SEC v. Chenery Corp. (1943)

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Securities and Exchange Commission v. Chenery Corporation
Seal of the United States Supreme Court.svg
Argued December 17–18, 1942
Decided February 1, 1943
Full case name Securities and Exchange Commission v. Chenery Corporation
Citations 318 U.S. 80 (more)
63 S. Ct. 454; 87 L. Ed. 626; 1943 U.S. LEXIS 1301
Prior history Cert. to the United States Court of Appeals for the District of Columbia
Court membership
Case opinions
Majority Frankfurter, joined by Stone, Roberts, Jackson, Rutledge
Dissent Black, joined by Reed, Murphy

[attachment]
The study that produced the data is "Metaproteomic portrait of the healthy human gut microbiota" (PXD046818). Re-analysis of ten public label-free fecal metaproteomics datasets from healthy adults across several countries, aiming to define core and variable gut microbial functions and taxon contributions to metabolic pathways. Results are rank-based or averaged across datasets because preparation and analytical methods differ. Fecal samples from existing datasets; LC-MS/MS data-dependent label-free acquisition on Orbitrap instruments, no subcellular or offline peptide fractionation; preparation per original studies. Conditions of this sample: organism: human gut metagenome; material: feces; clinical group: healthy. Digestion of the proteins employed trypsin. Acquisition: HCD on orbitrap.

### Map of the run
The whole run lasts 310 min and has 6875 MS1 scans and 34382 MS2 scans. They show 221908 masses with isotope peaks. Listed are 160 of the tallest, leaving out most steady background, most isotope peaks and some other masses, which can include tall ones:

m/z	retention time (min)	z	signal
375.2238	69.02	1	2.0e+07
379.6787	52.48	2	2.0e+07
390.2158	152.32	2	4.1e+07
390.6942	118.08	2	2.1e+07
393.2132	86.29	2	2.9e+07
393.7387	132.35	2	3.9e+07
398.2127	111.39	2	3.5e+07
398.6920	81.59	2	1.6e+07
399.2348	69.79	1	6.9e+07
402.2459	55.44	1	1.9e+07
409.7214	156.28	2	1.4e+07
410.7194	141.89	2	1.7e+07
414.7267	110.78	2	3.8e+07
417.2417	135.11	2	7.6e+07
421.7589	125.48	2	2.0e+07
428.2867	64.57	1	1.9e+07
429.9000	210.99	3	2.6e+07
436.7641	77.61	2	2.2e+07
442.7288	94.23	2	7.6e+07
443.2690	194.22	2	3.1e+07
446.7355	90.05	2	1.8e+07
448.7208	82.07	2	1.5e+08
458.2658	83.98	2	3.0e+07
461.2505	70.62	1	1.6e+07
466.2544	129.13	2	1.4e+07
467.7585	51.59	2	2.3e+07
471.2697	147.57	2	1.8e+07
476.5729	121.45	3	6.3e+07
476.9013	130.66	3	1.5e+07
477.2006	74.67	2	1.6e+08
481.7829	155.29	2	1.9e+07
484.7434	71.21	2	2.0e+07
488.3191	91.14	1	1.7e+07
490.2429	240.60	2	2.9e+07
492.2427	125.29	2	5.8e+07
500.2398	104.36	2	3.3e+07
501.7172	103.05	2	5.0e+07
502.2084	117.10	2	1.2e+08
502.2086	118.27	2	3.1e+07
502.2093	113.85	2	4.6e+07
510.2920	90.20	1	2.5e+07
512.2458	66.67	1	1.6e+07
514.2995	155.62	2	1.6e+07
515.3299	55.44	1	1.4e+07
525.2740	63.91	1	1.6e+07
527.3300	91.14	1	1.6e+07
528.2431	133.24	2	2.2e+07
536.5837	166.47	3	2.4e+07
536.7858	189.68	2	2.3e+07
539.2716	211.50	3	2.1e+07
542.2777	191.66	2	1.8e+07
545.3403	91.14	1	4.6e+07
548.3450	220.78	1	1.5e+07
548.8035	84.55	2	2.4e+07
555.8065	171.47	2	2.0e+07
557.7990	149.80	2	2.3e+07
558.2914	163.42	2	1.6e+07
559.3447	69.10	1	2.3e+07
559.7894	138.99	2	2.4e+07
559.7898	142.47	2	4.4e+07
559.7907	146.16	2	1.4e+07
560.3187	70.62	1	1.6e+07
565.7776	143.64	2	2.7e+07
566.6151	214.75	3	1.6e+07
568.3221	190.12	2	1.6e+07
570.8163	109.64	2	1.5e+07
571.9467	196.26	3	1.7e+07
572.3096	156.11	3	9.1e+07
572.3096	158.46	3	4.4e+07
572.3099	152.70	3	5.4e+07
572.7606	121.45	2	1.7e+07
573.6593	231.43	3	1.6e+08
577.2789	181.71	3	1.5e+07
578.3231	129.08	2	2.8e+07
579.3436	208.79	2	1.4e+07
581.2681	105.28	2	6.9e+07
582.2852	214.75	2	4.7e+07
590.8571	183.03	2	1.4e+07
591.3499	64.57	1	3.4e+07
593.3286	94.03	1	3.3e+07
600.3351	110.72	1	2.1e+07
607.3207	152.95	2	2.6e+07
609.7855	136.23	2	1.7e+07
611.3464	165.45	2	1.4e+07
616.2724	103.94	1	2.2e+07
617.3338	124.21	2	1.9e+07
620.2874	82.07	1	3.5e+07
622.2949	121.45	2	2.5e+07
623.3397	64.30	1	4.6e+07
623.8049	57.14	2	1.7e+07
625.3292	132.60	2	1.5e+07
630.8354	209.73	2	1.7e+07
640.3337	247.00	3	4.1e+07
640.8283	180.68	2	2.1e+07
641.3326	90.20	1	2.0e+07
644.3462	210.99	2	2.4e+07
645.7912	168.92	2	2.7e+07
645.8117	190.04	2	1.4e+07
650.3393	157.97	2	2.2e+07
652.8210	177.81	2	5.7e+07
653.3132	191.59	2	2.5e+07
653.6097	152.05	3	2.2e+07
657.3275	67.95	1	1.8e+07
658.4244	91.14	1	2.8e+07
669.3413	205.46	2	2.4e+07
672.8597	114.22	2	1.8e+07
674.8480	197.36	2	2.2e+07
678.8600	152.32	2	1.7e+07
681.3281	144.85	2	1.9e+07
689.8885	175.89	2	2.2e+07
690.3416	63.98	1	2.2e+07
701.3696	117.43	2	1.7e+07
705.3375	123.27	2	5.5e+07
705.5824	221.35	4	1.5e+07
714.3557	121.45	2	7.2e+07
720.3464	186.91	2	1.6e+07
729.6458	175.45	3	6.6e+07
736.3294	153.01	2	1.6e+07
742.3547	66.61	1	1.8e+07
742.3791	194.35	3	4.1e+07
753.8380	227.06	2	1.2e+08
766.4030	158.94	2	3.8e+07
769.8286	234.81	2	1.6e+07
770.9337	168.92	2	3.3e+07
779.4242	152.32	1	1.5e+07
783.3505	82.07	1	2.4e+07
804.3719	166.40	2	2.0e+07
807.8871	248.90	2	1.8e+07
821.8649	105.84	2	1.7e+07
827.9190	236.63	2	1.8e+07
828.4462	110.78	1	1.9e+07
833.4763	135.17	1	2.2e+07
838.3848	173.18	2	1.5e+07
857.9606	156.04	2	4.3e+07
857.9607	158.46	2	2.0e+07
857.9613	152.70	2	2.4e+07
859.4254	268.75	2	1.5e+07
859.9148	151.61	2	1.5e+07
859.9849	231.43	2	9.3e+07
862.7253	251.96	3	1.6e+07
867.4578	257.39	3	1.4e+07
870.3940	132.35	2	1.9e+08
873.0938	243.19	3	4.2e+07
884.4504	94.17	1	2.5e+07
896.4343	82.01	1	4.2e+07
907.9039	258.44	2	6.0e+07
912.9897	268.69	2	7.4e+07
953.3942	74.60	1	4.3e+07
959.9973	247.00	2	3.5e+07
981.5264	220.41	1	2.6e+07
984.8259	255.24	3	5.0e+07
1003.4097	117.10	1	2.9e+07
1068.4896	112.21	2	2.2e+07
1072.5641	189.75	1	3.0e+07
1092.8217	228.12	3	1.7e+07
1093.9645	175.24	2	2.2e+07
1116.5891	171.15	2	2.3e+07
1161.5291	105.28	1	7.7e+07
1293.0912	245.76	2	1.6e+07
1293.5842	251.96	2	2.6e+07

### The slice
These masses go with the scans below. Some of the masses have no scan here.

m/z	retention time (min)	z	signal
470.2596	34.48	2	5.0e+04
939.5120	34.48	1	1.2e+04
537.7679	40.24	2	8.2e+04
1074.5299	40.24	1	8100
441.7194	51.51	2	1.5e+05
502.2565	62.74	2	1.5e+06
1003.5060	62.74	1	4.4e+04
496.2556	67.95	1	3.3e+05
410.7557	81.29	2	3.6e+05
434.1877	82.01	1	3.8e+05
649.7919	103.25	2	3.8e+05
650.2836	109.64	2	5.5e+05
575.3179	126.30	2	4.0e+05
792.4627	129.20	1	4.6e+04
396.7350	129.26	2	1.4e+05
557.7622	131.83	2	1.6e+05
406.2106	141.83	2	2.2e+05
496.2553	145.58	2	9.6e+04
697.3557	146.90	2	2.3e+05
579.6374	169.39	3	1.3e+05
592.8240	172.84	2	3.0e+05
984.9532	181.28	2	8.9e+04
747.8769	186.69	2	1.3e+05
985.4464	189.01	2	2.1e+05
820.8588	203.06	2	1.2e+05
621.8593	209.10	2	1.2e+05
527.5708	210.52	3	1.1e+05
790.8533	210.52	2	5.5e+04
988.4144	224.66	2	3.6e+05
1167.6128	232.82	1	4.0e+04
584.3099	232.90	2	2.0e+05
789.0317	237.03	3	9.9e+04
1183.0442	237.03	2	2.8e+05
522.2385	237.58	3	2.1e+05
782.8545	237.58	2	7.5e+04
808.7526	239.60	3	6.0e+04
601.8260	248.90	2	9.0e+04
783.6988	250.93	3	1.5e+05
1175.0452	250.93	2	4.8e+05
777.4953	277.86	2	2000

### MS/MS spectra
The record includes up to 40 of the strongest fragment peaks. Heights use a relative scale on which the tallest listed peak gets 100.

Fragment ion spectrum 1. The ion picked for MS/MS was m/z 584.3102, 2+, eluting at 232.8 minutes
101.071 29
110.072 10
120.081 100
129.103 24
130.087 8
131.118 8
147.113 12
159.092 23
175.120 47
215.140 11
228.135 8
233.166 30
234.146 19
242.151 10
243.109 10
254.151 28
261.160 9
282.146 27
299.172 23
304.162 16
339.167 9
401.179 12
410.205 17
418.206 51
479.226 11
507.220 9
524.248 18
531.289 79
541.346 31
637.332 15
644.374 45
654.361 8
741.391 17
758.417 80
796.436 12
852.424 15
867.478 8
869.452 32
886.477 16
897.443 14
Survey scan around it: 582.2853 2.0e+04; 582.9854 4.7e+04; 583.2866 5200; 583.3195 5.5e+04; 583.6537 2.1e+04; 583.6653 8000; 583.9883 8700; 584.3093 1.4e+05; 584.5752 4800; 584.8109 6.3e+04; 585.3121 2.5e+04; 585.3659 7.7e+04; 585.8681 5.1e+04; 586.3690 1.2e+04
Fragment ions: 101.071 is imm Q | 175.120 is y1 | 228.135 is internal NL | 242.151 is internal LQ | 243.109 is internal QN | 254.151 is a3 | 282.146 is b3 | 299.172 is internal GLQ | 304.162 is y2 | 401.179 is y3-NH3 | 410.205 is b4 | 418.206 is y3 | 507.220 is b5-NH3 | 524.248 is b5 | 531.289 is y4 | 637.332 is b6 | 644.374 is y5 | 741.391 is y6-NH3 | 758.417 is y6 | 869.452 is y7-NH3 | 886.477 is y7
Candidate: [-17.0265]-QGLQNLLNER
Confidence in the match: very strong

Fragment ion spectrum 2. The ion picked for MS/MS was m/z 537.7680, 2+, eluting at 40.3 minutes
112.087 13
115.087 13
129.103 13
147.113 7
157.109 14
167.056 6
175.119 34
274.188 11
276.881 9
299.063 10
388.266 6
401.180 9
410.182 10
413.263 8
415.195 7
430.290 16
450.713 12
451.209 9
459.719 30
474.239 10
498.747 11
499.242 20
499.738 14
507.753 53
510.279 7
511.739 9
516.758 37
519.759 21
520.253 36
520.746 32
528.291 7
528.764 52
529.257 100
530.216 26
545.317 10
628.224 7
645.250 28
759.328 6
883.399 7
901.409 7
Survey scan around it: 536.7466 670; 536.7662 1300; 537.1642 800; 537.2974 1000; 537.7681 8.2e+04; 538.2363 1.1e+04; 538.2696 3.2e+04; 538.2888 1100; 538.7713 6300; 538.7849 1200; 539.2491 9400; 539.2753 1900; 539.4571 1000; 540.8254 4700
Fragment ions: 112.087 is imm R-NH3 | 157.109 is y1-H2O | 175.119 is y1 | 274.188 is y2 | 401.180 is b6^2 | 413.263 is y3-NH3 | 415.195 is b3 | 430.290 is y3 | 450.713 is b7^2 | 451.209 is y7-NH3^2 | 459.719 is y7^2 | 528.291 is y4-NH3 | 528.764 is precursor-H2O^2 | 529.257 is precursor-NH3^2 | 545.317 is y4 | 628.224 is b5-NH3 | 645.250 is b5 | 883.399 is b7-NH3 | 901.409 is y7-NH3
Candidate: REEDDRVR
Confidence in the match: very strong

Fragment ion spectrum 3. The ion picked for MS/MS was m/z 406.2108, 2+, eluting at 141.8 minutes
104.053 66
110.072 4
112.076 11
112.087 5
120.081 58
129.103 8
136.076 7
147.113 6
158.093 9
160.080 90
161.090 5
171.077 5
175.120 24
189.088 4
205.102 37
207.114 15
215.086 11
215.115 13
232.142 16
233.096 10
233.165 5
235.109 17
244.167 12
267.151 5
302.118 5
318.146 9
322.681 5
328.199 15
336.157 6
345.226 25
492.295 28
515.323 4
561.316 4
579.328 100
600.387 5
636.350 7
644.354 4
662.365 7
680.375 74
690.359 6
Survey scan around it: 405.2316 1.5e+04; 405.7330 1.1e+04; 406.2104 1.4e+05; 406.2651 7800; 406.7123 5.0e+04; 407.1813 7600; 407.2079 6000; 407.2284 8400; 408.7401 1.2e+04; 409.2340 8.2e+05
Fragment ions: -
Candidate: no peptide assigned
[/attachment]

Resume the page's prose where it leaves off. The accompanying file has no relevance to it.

Douglas took no part in the consideration or decision of the case.

Securities and Exchange Commission v. Chenery Corporation, 318 U.S. 80 (1943), is a United States Supreme Court case. It is often referred to as Chenery I, as four years later the case was before the Supreme Court a second time in Chenery II. Chenery I set out what is known as the Chenery Doctrine, a basic principle of U.S. administrative law that an agency may not defend an administrative decision on new grounds not set forth by the agency in its original decision.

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External links[edit]

  • Text of Securities and Exchange Commission v. Chenery Corporation, 318 U.S. 80 (1943) is available from:  Findlaw  Justia